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Bridges are both physical and metaphorical. They can be material structures that connect two (or more!) otherwise separate places, but when used as a verb, humans can bridge ideas or abstract concepts, reconciling or connecting multiple viewpoints or things. Architects are well aware of this dual meaning, and more and more designers are leaning into it for its symbolic potency. Beyond spanning from point A to B, architects are designing bridges as inhabitable structures to build connections between people and places.

Buildings designed as inhabitable bridges give way to technical innovations and advanced design strategies with cultural implications.  At their core, these bridge-buildings are rooted in the ethos of integration and engagement, merging the built environment with the natural landscape, interior with exterior, and function with form. They embody the principles of sustainability, adaptability, and resilience, bridging gaps between tradition and innovation, nature and civilization, with flair and finesse.

This collection reveals the growing embrace of inhabitable bridges, illuminating the ways in which these bridge-buildings create connections across environments and our collective imaginations, pushing the envelope of cultural and institutional typologies and programs.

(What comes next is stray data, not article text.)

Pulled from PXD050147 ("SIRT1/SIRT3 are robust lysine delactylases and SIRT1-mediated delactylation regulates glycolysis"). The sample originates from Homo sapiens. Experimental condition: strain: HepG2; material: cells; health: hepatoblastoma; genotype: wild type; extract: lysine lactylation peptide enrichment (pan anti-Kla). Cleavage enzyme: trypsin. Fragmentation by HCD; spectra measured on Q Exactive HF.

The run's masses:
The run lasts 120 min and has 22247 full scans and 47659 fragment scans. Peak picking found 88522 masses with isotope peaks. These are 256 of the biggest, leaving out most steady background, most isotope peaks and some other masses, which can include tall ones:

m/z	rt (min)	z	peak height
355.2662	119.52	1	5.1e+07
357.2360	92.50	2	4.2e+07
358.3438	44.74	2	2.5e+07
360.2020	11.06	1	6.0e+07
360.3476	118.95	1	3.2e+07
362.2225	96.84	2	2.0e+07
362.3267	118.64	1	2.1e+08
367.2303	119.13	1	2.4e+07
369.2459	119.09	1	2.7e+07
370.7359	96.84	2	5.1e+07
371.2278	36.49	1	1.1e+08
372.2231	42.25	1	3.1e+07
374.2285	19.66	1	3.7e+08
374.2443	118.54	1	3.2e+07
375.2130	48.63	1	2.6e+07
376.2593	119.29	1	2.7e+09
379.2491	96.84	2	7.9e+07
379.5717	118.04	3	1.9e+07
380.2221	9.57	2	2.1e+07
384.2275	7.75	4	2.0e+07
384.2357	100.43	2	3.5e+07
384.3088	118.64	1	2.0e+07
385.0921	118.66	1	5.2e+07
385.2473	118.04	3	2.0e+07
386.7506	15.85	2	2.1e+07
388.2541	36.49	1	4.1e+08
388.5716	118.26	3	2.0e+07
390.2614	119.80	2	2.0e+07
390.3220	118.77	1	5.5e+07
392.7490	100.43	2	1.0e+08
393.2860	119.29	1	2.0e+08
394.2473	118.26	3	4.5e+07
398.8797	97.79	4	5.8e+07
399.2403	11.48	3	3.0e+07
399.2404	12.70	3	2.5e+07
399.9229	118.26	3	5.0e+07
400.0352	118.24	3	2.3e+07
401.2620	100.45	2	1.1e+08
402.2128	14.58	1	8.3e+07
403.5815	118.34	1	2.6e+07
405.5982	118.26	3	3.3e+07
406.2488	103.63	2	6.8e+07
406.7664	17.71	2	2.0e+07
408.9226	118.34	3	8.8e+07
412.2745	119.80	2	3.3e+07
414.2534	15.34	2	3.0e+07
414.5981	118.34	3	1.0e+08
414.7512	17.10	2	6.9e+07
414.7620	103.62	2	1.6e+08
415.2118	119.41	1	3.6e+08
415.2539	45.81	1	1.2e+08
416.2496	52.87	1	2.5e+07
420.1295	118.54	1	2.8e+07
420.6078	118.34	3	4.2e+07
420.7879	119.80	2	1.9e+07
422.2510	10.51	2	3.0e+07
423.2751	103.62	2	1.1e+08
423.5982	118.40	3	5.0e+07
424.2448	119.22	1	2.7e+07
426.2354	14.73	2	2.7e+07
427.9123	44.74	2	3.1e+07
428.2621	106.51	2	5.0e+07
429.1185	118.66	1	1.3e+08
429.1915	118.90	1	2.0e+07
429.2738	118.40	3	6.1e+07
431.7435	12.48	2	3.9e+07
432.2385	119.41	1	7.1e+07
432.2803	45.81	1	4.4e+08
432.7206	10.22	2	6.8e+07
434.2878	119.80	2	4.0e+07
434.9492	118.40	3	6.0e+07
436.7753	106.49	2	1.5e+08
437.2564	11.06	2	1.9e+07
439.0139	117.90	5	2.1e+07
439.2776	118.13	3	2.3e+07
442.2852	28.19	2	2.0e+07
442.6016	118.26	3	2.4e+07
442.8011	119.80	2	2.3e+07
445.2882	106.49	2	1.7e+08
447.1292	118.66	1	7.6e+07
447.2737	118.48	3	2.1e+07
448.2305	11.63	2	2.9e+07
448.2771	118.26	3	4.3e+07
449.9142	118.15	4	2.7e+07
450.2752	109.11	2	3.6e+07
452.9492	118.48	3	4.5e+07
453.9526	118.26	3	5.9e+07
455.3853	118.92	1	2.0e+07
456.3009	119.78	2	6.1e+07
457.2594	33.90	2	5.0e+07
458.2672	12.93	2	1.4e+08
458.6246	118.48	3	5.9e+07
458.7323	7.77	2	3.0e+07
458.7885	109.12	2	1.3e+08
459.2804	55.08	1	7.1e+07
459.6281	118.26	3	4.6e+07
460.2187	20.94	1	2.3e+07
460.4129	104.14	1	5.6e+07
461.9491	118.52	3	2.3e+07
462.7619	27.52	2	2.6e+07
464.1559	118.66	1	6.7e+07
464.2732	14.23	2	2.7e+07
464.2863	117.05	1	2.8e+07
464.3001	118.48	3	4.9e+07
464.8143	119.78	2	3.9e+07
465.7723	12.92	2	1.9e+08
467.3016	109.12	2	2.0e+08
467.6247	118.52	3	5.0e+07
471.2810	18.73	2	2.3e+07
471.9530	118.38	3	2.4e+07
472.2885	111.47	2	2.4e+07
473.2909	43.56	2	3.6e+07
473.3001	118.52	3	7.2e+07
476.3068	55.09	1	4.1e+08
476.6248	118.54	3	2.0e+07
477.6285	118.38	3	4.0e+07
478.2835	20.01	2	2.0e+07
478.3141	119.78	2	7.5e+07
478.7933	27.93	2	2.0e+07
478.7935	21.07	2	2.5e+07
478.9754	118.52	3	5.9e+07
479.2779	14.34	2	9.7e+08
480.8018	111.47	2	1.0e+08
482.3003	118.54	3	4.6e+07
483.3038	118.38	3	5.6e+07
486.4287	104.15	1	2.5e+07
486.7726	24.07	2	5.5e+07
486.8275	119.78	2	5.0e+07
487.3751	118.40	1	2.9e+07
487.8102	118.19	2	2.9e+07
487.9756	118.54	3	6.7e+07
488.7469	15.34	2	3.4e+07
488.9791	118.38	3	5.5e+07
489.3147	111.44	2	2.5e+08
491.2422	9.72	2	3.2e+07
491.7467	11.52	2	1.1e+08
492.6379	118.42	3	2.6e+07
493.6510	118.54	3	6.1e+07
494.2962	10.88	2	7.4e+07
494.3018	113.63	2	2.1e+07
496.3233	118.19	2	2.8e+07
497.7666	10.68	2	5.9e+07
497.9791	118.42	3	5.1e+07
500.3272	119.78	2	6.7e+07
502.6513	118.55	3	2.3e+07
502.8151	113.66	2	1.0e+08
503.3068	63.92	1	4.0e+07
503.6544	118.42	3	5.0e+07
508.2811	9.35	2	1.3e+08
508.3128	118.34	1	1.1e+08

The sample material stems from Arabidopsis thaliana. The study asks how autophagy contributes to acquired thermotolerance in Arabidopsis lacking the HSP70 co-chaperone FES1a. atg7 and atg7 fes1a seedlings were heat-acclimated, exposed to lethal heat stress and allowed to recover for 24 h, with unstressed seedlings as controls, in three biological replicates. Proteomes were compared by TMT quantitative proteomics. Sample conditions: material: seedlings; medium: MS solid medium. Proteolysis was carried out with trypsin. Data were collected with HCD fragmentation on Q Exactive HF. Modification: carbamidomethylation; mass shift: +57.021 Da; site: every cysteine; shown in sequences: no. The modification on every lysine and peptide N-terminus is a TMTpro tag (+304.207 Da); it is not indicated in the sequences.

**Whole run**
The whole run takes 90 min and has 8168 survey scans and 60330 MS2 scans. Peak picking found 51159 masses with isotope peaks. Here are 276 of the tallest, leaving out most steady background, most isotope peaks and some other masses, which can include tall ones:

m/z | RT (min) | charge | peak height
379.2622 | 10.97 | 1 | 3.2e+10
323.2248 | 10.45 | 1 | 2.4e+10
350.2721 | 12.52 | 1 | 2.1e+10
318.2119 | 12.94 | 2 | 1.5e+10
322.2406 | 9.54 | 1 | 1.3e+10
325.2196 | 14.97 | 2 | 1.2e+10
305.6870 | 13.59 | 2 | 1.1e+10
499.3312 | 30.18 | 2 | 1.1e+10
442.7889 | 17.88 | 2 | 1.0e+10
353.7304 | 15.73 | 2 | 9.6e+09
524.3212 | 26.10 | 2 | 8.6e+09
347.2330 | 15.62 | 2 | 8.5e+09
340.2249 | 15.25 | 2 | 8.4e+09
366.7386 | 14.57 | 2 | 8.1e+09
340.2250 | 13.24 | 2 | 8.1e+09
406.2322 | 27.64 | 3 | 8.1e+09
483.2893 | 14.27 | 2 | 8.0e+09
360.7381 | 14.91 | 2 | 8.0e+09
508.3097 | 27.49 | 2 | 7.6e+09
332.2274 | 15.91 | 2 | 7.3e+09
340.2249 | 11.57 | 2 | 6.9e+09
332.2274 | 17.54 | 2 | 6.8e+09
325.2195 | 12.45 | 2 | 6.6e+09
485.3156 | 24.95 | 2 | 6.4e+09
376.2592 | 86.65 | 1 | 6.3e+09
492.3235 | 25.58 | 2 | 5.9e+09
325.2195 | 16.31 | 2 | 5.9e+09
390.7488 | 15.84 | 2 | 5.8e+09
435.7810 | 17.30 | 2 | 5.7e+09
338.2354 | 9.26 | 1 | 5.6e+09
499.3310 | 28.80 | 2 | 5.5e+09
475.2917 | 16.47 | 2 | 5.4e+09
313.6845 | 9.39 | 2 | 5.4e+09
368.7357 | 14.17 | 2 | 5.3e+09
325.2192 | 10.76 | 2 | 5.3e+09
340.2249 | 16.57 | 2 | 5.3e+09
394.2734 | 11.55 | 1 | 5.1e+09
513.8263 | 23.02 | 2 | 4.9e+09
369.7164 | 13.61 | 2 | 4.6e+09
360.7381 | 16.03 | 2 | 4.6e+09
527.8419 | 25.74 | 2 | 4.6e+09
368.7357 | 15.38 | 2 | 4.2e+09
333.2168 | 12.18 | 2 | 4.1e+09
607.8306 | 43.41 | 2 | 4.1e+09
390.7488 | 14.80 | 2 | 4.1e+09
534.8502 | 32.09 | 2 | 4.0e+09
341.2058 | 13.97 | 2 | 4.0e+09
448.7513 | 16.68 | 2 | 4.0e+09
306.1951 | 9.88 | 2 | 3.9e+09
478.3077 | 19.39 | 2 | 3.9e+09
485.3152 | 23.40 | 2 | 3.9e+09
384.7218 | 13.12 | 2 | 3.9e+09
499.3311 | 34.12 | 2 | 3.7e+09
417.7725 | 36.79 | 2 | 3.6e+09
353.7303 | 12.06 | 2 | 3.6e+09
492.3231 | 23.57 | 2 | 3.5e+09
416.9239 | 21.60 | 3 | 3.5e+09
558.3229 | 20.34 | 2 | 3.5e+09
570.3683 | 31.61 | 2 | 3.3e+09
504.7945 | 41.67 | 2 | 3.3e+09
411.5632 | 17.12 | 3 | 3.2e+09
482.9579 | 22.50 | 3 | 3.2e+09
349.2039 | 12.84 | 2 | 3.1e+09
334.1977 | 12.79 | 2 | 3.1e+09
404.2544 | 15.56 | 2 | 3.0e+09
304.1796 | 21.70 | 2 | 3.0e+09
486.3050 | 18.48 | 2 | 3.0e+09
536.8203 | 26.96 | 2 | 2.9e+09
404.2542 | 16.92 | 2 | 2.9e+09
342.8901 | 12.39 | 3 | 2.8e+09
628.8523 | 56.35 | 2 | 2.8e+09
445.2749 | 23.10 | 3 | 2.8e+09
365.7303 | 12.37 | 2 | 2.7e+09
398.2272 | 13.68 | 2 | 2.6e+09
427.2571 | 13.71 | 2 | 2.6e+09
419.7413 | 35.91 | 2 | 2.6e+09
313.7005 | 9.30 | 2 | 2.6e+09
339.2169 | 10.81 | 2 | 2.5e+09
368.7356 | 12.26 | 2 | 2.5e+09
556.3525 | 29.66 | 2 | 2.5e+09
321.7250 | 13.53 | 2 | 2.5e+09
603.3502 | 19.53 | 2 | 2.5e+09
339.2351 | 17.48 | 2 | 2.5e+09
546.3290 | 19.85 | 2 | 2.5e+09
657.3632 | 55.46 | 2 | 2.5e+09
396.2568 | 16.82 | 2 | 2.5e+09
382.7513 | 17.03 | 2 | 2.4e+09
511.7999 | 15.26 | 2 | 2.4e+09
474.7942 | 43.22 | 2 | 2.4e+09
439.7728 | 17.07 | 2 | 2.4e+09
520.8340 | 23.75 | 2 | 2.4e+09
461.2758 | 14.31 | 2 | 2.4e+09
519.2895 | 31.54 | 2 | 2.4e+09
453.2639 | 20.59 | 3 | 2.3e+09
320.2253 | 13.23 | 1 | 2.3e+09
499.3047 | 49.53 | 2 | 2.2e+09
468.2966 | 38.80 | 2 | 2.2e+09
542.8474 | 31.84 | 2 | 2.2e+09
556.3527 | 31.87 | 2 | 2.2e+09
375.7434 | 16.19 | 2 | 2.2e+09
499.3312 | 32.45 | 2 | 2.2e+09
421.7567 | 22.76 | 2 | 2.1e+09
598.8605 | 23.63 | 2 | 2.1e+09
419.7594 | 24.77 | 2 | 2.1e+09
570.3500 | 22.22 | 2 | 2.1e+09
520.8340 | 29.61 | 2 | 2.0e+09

By BIG – Bjarke Ingels Group, Viken, Norway

Jury Winner, Architecture +Engineering; Jury & Popular Choice Winner, Gallery & Exhibition Spaces, 8th Annual A+Awards

The Kistefos museum ingeniously bridges three landscapes — natural, industrial and artistic — in its design. Acting as both a pathway and a gallery, its sculptural form literally connects two sides of a river as well as diverse experiences and artworks. The façade, reminiscent of a twisted “book stack,” reinforces these journeys with grace. Inside, double-curved surfaces crafted from straight elements further underscore the conceptual dimensions of “bridging”, offering flexibility of functions.

Town Hall Eysturkommuna

By Henning Larsen, Faroe Islands

Nestled in the stunning Faroese landscape, the Eysturkommuna Town Hall embodies the concept of buildings as inhabitable bridges. With its green roof seamlessly merging with nature, this 8,070 square foot (750 square meter) structure physically bridges the river in Norðragøta village, symbolically uniting once-separated municipalities.

Serving as a communal hub, it revitalizes public life in the area, offering terraces and open spaces for picnics and river swims. More than just a building, it fosters community engagement and connection, again, echoing the essence of a “bridge.” As the first of many planned structures, it sets the stage for a renewed sense of place and belonging, bringing together the 2000 inhabitants across five settlements of Eysturkommuna.

Bridge School

By: Li Xiaodong Atelier, Fujian, China

The ‘Bridge School’ in Xiashi ingeniously spans a creek, physically connecting two parts of the village while becoming its social and spiritual heart. Designed with modern aesthetics and functionality, it deftly integrates classrooms with a pedestrian bridge below. Despite its departure from traditional architecture, the school revitalizes the community, serving as a central hub for education, culture, and social interaction.